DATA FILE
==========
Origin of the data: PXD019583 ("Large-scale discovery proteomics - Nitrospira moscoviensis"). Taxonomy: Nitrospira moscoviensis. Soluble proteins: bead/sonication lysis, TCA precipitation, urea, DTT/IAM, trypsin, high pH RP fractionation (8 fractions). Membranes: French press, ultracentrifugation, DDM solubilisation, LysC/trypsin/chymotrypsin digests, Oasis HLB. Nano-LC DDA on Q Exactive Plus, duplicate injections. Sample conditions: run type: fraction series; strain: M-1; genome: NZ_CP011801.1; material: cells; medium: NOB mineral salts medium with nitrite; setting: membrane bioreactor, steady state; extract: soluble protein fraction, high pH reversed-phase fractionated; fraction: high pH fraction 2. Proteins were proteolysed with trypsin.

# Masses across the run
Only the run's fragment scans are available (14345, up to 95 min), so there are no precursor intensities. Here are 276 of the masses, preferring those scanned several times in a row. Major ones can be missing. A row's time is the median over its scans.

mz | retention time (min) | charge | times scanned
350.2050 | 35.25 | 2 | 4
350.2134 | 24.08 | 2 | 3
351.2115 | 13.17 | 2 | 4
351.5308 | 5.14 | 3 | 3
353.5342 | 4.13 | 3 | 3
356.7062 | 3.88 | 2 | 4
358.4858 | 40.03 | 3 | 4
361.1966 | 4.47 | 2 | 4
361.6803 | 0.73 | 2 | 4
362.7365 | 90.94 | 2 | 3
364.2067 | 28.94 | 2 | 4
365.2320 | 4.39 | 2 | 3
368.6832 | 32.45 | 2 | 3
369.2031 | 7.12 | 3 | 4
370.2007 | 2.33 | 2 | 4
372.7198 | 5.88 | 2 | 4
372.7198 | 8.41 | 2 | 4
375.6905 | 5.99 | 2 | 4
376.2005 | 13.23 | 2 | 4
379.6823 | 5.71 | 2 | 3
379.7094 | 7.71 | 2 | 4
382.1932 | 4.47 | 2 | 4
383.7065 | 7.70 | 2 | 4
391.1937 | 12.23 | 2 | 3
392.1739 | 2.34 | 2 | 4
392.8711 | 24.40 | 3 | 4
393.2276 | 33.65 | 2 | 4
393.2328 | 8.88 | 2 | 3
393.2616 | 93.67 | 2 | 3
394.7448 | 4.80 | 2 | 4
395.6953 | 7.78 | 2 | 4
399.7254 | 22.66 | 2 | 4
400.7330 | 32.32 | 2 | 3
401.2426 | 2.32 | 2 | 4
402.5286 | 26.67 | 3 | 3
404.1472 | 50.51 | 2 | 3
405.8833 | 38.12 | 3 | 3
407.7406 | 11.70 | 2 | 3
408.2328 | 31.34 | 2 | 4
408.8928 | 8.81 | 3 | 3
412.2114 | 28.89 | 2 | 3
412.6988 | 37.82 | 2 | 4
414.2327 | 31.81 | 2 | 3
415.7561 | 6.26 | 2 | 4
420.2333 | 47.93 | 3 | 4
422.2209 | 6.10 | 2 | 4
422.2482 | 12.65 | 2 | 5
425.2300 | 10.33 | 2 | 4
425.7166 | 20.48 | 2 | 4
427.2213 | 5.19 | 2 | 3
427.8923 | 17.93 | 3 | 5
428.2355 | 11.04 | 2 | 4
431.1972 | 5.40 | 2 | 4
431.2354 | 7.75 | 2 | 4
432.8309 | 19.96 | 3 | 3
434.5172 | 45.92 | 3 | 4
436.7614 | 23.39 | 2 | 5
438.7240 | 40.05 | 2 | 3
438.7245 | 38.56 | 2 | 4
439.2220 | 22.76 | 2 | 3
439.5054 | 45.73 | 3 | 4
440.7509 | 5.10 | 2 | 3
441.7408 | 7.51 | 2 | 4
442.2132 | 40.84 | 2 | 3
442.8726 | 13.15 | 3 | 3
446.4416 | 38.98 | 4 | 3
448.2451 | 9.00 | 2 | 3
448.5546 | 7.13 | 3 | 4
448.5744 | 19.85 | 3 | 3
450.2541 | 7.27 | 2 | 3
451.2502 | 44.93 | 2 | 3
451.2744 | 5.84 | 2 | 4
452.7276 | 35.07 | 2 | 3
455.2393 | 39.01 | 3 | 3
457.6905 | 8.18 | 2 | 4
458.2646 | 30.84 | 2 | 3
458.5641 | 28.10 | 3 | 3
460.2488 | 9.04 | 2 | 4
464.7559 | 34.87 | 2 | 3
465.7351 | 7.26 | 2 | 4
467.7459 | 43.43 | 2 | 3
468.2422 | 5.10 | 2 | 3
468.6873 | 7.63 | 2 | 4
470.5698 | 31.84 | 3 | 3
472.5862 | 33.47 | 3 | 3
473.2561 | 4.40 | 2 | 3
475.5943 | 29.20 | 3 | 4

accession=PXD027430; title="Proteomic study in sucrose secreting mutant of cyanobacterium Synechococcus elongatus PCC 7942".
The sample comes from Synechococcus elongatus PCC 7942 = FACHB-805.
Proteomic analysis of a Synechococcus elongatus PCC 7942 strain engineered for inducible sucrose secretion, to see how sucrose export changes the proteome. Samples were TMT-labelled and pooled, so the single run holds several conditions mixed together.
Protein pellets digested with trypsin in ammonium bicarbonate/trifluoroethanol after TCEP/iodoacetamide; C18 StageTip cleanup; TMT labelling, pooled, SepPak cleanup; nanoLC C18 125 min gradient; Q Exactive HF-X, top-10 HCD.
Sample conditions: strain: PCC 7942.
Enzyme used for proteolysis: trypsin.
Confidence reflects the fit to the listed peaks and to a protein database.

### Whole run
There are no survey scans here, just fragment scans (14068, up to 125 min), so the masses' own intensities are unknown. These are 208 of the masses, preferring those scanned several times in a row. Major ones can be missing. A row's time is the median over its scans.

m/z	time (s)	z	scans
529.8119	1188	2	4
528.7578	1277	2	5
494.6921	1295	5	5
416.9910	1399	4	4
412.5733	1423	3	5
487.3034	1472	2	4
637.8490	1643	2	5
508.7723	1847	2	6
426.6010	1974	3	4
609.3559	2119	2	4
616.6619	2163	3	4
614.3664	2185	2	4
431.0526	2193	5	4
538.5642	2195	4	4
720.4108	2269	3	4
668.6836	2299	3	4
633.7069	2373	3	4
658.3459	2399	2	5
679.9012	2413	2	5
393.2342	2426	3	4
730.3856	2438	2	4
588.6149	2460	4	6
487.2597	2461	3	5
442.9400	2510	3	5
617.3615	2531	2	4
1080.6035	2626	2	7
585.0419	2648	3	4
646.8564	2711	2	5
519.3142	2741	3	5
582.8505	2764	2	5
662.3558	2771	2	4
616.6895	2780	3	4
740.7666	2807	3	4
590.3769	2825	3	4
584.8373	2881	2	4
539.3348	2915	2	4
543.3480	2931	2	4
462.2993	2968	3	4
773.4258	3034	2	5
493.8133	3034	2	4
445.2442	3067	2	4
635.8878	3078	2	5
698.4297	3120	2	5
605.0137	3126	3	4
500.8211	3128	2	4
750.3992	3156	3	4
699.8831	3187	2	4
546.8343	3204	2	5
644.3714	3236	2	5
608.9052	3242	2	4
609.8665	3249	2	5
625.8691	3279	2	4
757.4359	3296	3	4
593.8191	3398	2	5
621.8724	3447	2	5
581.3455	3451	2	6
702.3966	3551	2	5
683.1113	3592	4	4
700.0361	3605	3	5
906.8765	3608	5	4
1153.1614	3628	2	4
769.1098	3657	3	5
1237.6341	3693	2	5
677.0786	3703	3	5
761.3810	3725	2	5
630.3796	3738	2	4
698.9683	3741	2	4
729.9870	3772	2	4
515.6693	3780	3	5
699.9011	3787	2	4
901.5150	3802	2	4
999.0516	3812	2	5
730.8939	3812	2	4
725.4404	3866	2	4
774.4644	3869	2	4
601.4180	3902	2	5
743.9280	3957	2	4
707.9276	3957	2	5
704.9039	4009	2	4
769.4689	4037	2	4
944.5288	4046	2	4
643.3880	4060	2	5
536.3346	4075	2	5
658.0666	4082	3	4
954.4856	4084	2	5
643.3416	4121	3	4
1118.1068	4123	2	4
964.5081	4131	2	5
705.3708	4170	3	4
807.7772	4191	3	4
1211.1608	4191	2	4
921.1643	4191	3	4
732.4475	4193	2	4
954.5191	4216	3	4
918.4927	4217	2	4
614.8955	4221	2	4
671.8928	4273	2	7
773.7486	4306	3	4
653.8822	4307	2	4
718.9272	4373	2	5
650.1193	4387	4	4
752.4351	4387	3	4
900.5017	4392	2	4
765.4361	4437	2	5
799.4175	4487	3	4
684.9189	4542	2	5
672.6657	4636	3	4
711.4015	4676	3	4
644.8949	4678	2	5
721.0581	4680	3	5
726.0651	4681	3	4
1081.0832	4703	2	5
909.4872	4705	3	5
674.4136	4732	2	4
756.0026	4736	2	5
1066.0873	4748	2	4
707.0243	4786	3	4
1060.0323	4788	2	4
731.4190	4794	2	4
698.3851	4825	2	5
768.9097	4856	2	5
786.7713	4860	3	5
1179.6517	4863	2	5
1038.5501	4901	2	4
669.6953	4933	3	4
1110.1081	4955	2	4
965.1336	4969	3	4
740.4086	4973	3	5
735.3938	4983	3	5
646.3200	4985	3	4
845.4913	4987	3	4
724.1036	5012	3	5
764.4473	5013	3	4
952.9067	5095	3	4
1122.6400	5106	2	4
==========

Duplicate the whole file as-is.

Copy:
Origin of the data: PXD019583 ("Large-scale discovery proteomics - Nitrospira moscoviensis"). Taxonomy: Nitrospira moscoviensis. Soluble proteins: bead/sonication lysis, TCA precipitation, urea, DTT/IAM, trypsin, high pH RP fractionation (8 fractions). Membranes: French press, ultracentrifugation, DDM solubilisation, LysC/trypsin/chymotrypsin digests, Oasis HLB. Nano-LC DDA on Q Exactive Plus, duplicate injections. Sample conditions: run type: fraction series; strain: M-1; genome: NZ_CP011801.1; material: cells; medium: NOB mineral salts medium with nitrite; setting: membrane bioreactor, steady state; extract: soluble protein fraction, high pH reversed-phase fractionated; fraction: high pH fraction 2. Proteins were proteolysed with trypsin.

# Masses across the run
Only the run's fragment scans are available (14345, up to 95 min), so there are no precursor intensities. Here are 276 of the masses, preferring those scanned several times in a row. Major ones can be missing. A row's time is the median over its scans.

mz | retention time (min) | charge | times scanned
350.2050 | 35.25 | 2 | 4
350.2134 | 24.08 | 2 | 3
351.2115 | 13.17 | 2 | 4
351.5308 | 5.14 | 3 | 3
353.5342 | 4.13 | 3 | 3
356.7062 | 3.88 | 2 | 4
358.4858 | 40.03 | 3 | 4
361.1966 | 4.47 | 2 | 4
361.6803 | 0.73 | 2 | 4
362.7365 | 90.94 | 2 | 3
364.2067 | 28.94 | 2 | 4
365.2320 | 4.39 | 2 | 3
368.6832 | 32.45 | 2 | 3
369.2031 | 7.12 | 3 | 4
370.2007 | 2.33 | 2 | 4
372.7198 | 5.88 | 2 | 4
372.7198 | 8.41 | 2 | 4
375.6905 | 5.99 | 2 | 4
376.2005 | 13.23 | 2 | 4
379.6823 | 5.71 | 2 | 3
379.7094 | 7.71 | 2 | 4
382.1932 | 4.47 | 2 | 4
383.7065 | 7.70 | 2 | 4
391.1937 | 12.23 | 2 | 3
392.1739 | 2.34 | 2 | 4
392.8711 | 24.40 | 3 | 4
393.2276 | 33.65 | 2 | 4
393.2328 | 8.88 | 2 | 3
393.2616 | 93.67 | 2 | 3
394.7448 | 4.80 | 2 | 4
395.6953 | 7.78 | 2 | 4
399.7254 | 22.66 | 2 | 4
400.7330 | 32.32 | 2 | 3
401.2426 | 2.32 | 2 | 4
402.5286 | 26.67 | 3 | 3
404.1472 | 50.51 | 2 | 3
405.8833 | 38.12 | 3 | 3
407.7406 | 11.70 | 2 | 3
408.2328 | 31.34 | 2 | 4
408.8928 | 8.81 | 3 | 3
412.2114 | 28.89 | 2 | 3
412.6988 | 37.82 | 2 | 4
414.2327 | 31.81 | 2 | 3
415.7561 | 6.26 | 2 | 4
420.2333 | 47.93 | 3 | 4
422.2209 | 6.10 | 2 | 4
422.2482 | 12.65 | 2 | 5
425.2300 | 10.33 | 2 | 4
425.7166 | 20.48 | 2 | 4
427.2213 | 5.19 | 2 | 3
427.8923 | 17.93 | 3 | 5
428.2355 | 11.04 | 2 | 4
431.1972 | 5.40 | 2 | 4
431.2354 | 7.75 | 2 | 4
432.8309 | 19.96 | 3 | 3
434.5172 | 45.92 | 3 | 4
436.7614 | 23.39 | 2 | 5
438.7240 | 40.05 | 2 | 3
438.7245 | 38.56 | 2 | 4
439.2220 | 22.76 | 2 | 3
439.5054 | 45.73 | 3 | 4
440.7509 | 5.10 | 2 | 3
441.7408 | 7.51 | 2 | 4
442.2132 | 40.84 | 2 | 3
442.8726 | 13.15 | 3 | 3
446.4416 | 38.98 | 4 | 3
448.2451 | 9.00 | 2 | 3
448.5546 | 7.13 | 3 | 4
448.5744 | 19.85 | 3 | 3
450.2541 | 7.27 | 2 | 3
451.2502 | 44.93 | 2 | 3
451.2744 | 5.84 | 2 | 4
452.7276 | 35.07 | 2 | 3
455.2393 | 39.01 | 3 | 3
457.6905 | 8.18 | 2 | 4
458.2646 | 30.84 | 2 | 3
458.5641 | 28.10 | 3 | 3
460.2488 | 9.04 | 2 | 4
464.7559 | 34.87 | 2 | 3
465.7351 | 7.26 | 2 | 4
467.7459 | 43.43 | 2 | 3
468.2422 | 5.10 | 2 | 3
468.6873 | 7.63 | 2 | 4
470.5698 | 31.84 | 3 | 3
472.5862 | 33.47 | 3 | 3
473.2561 | 4.40 | 2 | 3
475.5943 | 29.20 | 3 | 4

accession=PXD027430; title="Proteomic study in sucrose secreting mutant of cyanobacterium Synechococcus elongatus PCC 7942".
The sample comes from Synechococcus elongatus PCC 7942 = FACHB-805.
Proteomic analysis of a Synechococcus elongatus PCC 7942 strain engineered for inducible sucrose secretion, to see how sucrose export changes the proteome. Samples were TMT-labelled and pooled, so the single run holds several conditions mixed together.
Protein pellets digested with trypsin in ammonium bicarbonate/trifluoroethanol after TCEP/iodoacetamide; C18 StageTip cleanup; TMT labelling, pooled, SepPak cleanup; nanoLC C18 125 min gradient; Q Exactive HF-X, top-10 HCD.
Sample conditions: strain: PCC 7942.
Enzyme used for proteolysis: trypsin.
Confidence reflects the fit to the listed peaks and to a protein database.

### Whole run
There are no survey scans here, just fragment scans (14068, up to 125 min), so the masses' own intensities are unknown. These are 208 of the masses, preferring those scanned several times in a row. Major ones can be missing. A row's time is the median over its scans.

m/z	time (s)	z	scans
529.8119	1188	2	4
528.7578	1277	2	5
494.6921	1295	5	5
416.9910	1399	4	4
412.5733	1423	3	5
487.3034	1472	2	4
637.8490	1643	2	5
508.7723	1847	2	6
426.6010	1974	3	4
609.3559	2119	2	4
616.6619	2163	3	4
614.3664	2185	2	4
431.0526	2193	5	4
538.5642	2195	4	4
720.4108	2269	3	4
668.6836	2299	3	4
633.7069	2373	3	4
658.3459	2399	2	5
679.9012	2413	2	5
393.2342	2426	3	4
730.3856	2438	2	4
588.6149	2460	4	6
487.2597	2461	3	5
442.9400	2510	3	5
617.3615	2531	2	4
1080.6035	2626	2	7
585.0419	2648	3	4
646.8564	2711	2	5
519.3142	2741	3	5
582.8505	2764	2	5
662.3558	2771	2	4
616.6895	2780	3	4
740.7666	2807	3	4
590.3769	2825	3	4
584.8373	2881	2	4
539.3348	2915	2	4
543.3480	2931	2	4
462.2993	2968	3	4
773.4258	3034	2	5
493.8133	3034	2	4
445.2442	3067	2	4
635.8878	3078	2	5
698.4297	3120	2	5
605.0137	3126	3	4
500.8211	3128	2	4
750.3992	3156	3	4
699.8831	3187	2	4
546.8343	3204	2	5
644.3714	3236	2	5
608.9052	3242	2	4
609.8665	3249	2	5
625.8691	3279	2	4
757.4359	3296	3	4
593.8191	3398	2	5
621.8724	3447	2	5
581.3455	3451	2	6
702.3966	3551	2	5
683.1113	3592	4	4
700.0361	3605	3	5
906.8765	3608	5	4
1153.1614	3628	2	4
769.1098	3657	3	5
1237.6341	3693	2	5
677.0786	3703	3	5
761.3810	3725	2	5
630.3796	3738	2	4
698.9683	3741	2	4
729.9870	3772	2	4
515.6693	3780	3	5
699.9011	3787	2	4
901.5150	3802	2	4
999.0516	3812	2	5
730.8939	3812	2	4
725.4404	3866	2	4
774.4644	3869	2	4
601.4180	3902	2	5
743.9280	3957	2	4
707.9276	3957	2	5
704.9039	4009	2	4
769.4689	4037	2	4
944.5288	4046	2	4
643.3880	4060	2	5
536.3346	4075	2	5
658.0666	4082	3	4
954.4856	4084	2	5
643.3416	4121	3	4
1118.1068	4123	2	4
964.5081	4131	2	5
705.3708	4170	3	4
807.7772	4191	3	4
1211.1608	4191	2	4
921.1643	4191	3	4
732.4475	4193	2	4
954.5191	4216	3	4
918.4927	4217	2	4
614.8955	4221	2	4
671.8928	4273	2	7
773.7486	4306	3	4
653.8822	4307	2	4
718.9272	4373	2	5
650.1193	4387	4	4
752.4351	4387	3	4
900.5017	4392	2	4
765.4361	4437	2	5
799.4175	4487	3	4
684.9189	4542	2	5
672.6657	4636	3	4
711.4015	4676	3	4
644.8949	4678	2	5
721.0581	4680	3	5
726.0651	4681	3	4
1081.0832	4703	2	5
909.4872	4705	3	5
674.4136	4732	2	4
756.0026	4736	2	5
1066.0873	4748	2	4
707.0243	4786	3	4
1060.0323	4788	2	4
731.4190	4794	2	4
698.3851	4825	2	5
768.9097	4856	2	5
786.7713	4860	3	5
1179.6517	4863	2	5
1038.5501	4901	2	4
669.6953	4933	3	4
1110.1081	4955	2	4
965.1336	4969	3	4
740.4086	4973	3	5
735.3938	4983	3	5
646.3200	4985	3	4
845.4913	4987	3	4
724.1036	5012	3	5
764.4473	5013	3	4
952.9067	5095	3	4
1122.6400	5106	2	4